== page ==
Lawmakers and other have singled out Brett McGurk, the special presidential envoy for the Global Coalition to Counter ISIS, as playing a key role in enabling policies that help arm Iranian backed forces.

McGurk, who was also a senior official in the Obama administration, has long been viewed as a controversial figure due to his 2008 affair with a Wall Street Journal reporter while the two were in Iraq.

"The State Department continues to downplay the role of the IRGC militias, but they’ve literally hijacked the MOI [Ministry of Interior]," said Michael Pregent, a former intelligence official who has tracked U.S. aid to rogue militia groups. "The MOI receives U.S. funds and equipment, so what is the State Department doing about it? By not addressing it, they're putting Americans on the ground in danger."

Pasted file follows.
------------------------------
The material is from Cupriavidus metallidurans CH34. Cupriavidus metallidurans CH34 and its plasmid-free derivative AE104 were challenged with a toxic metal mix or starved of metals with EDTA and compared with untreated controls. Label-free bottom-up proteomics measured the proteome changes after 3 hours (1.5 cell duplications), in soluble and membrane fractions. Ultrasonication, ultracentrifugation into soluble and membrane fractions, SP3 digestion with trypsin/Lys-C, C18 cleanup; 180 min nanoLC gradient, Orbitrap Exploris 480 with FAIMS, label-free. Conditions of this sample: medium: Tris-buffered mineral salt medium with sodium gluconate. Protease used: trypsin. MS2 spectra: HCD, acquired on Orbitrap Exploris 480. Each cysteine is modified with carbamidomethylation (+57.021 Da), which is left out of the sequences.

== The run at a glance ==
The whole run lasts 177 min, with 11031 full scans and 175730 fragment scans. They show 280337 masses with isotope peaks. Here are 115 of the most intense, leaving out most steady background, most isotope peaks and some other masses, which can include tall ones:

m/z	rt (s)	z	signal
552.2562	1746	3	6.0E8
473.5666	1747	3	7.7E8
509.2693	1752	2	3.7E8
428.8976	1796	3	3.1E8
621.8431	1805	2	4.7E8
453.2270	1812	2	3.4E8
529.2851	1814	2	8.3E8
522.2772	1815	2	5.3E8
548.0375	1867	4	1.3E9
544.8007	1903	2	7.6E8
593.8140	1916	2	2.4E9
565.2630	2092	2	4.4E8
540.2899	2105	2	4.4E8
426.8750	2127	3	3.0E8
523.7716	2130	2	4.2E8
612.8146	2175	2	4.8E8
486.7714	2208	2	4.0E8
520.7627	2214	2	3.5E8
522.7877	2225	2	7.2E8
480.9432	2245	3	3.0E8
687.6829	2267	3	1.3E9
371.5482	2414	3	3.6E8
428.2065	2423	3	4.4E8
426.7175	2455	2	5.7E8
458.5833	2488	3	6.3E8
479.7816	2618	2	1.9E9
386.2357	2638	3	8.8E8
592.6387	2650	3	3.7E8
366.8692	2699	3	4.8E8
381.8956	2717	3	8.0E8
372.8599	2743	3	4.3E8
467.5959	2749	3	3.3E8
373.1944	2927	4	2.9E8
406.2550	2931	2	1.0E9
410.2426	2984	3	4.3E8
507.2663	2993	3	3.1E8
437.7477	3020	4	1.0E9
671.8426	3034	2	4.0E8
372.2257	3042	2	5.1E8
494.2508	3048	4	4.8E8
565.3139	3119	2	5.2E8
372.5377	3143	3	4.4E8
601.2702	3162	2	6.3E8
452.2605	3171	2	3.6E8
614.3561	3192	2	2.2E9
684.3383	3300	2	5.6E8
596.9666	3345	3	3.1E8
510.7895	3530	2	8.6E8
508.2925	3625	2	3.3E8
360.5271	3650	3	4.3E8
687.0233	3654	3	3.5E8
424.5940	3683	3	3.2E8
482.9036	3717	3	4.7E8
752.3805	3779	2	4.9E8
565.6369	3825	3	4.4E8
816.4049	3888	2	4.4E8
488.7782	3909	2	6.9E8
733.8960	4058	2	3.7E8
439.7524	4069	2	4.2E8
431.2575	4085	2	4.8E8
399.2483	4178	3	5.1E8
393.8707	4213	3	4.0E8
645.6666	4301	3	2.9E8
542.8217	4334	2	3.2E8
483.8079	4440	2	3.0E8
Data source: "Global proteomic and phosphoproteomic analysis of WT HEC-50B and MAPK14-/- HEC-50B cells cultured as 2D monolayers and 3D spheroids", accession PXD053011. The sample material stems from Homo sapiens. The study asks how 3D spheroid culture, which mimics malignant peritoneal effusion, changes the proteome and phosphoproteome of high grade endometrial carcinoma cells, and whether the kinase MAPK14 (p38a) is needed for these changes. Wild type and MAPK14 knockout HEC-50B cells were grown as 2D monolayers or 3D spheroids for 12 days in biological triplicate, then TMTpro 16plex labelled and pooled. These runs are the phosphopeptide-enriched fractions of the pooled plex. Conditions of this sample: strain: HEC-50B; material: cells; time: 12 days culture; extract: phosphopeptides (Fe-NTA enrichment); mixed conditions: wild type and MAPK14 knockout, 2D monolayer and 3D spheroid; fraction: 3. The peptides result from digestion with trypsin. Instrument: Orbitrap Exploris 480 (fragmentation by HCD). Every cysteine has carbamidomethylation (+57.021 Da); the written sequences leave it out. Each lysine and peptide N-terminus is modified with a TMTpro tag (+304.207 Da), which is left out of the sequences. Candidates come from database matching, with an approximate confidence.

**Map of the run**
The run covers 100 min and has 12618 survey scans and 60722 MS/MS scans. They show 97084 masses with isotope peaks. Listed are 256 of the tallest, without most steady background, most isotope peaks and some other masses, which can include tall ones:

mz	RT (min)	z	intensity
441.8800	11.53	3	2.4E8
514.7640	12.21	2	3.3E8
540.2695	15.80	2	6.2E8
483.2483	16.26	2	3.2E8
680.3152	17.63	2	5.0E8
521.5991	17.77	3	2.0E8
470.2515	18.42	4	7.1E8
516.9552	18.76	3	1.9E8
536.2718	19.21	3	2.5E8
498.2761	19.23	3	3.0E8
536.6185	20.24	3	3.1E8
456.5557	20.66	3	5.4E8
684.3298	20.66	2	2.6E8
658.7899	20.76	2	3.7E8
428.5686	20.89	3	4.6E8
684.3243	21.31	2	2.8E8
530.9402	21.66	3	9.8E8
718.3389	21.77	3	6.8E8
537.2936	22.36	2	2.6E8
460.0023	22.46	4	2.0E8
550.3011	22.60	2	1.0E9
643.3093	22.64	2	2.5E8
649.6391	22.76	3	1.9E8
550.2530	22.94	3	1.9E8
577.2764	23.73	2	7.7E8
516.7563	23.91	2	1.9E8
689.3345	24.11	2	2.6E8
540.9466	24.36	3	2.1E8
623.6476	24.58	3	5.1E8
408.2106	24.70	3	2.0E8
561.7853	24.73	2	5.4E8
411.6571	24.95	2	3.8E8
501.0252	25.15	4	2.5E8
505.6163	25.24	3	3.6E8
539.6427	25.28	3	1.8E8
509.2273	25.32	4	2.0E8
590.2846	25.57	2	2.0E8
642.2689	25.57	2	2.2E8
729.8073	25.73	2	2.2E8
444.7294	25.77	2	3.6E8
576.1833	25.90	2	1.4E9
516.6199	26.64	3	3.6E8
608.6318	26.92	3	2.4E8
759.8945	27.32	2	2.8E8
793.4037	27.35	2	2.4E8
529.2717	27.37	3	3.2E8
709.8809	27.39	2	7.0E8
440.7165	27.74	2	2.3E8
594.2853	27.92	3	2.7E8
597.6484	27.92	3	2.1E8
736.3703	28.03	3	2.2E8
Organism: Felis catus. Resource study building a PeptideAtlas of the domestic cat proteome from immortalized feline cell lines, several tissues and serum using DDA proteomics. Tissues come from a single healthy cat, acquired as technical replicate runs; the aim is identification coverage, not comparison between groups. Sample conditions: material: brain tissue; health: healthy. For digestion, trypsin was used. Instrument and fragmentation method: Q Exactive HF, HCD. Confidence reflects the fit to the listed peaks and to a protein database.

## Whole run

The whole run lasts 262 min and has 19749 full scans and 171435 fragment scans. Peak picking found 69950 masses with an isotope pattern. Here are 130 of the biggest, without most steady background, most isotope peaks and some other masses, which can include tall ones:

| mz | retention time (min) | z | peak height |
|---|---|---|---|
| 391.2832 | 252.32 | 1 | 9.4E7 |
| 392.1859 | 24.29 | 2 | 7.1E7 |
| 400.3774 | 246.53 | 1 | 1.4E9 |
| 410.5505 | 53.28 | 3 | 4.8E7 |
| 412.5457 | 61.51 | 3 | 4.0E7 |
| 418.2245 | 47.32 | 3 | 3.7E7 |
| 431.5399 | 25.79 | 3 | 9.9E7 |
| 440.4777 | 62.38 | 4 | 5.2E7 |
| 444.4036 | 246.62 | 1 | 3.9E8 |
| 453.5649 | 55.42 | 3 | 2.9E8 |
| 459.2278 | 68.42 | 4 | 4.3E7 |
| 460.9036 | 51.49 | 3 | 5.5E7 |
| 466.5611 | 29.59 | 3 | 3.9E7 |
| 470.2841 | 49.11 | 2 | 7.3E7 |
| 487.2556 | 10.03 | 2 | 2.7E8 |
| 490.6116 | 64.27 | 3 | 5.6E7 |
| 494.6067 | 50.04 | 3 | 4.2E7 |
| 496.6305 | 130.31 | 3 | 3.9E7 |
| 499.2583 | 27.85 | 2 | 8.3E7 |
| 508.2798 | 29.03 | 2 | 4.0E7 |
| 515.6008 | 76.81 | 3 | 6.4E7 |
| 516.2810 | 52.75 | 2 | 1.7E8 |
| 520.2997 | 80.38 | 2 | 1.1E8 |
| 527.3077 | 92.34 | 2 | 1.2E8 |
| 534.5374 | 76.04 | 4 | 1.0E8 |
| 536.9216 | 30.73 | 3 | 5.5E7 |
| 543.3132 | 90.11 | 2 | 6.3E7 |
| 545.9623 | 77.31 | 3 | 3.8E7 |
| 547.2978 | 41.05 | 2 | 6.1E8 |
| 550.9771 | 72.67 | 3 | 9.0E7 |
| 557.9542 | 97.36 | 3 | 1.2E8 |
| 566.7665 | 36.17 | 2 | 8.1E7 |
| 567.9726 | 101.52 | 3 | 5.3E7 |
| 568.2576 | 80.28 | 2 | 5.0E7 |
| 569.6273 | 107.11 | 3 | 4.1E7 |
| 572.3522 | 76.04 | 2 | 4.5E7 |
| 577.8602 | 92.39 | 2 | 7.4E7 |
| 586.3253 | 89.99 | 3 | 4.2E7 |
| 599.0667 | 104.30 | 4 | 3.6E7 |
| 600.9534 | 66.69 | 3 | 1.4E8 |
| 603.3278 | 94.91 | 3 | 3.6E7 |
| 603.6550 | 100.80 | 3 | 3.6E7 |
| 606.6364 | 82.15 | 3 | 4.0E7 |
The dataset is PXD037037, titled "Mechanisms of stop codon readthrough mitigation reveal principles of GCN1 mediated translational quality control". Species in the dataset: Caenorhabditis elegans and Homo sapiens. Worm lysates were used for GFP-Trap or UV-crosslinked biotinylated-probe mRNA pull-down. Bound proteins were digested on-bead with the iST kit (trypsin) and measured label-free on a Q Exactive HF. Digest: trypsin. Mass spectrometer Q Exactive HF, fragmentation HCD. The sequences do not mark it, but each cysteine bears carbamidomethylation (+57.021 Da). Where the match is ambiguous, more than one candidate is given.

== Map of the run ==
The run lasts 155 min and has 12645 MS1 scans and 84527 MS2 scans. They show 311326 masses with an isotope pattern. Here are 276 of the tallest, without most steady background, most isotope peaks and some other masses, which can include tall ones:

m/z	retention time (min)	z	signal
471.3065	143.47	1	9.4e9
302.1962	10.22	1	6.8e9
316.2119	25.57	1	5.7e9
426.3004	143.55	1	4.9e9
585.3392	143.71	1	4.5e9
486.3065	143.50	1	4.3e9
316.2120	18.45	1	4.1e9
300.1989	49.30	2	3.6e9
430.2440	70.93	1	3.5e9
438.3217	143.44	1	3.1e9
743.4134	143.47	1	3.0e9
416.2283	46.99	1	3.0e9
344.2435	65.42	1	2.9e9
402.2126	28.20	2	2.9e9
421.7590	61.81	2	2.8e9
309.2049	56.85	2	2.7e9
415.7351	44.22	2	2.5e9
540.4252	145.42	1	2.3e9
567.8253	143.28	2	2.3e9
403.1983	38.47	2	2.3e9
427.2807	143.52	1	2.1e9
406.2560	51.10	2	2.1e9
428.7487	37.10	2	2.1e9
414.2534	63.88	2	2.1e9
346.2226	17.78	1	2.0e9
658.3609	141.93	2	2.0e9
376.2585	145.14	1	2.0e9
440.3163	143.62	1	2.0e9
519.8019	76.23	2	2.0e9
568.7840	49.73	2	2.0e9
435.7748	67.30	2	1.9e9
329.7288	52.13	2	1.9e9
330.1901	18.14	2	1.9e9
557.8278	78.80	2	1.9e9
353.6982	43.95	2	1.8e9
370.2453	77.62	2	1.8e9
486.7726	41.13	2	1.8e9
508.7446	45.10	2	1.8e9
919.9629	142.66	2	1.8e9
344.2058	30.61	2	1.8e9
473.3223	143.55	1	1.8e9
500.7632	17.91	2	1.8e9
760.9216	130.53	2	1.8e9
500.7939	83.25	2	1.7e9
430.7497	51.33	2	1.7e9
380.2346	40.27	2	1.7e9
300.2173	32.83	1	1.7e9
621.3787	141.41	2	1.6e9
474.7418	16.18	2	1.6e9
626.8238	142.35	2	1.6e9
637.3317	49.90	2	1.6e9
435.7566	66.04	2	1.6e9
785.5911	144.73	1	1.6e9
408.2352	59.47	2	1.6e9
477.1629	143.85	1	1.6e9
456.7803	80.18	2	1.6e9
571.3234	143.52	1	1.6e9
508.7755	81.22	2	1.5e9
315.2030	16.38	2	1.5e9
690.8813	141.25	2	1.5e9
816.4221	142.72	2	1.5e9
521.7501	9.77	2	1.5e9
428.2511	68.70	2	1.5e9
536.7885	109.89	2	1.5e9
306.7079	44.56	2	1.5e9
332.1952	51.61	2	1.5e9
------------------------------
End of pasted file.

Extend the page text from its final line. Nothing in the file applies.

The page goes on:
One veteran congressional advisor who works closely with lawmakers on the Iran portfolio expressed concern the Trump administration is being led down the wrong foreign policy path.

"The Trump administration is supporting Iran in just about every country across the Middle East," the source said, expressing frustration about the policy on background because he is not authorized to speak on the record. "In the Gulf, the State Department is trying to get the Saudis to cave to Iran's Qatari allies. In Syria, the Defense Department is abandoning our allies. In Lebanon, they're bolstering the Hezbollah-controlled government. And in Iraq they're at-best incoherent because they continue to support Iran-controlled militias."

"That's what you get when you leave in place the Obama officials who originally orchestrated the pro-Iran pivot, like Brett McGurk," the source added. "The mystery is why the good people inside the administration, who come up to the Hill and tell lawmakers they don't want to see the Middle East controlled by Iran, don't do anything about it."

The State Department did not return a request for comment.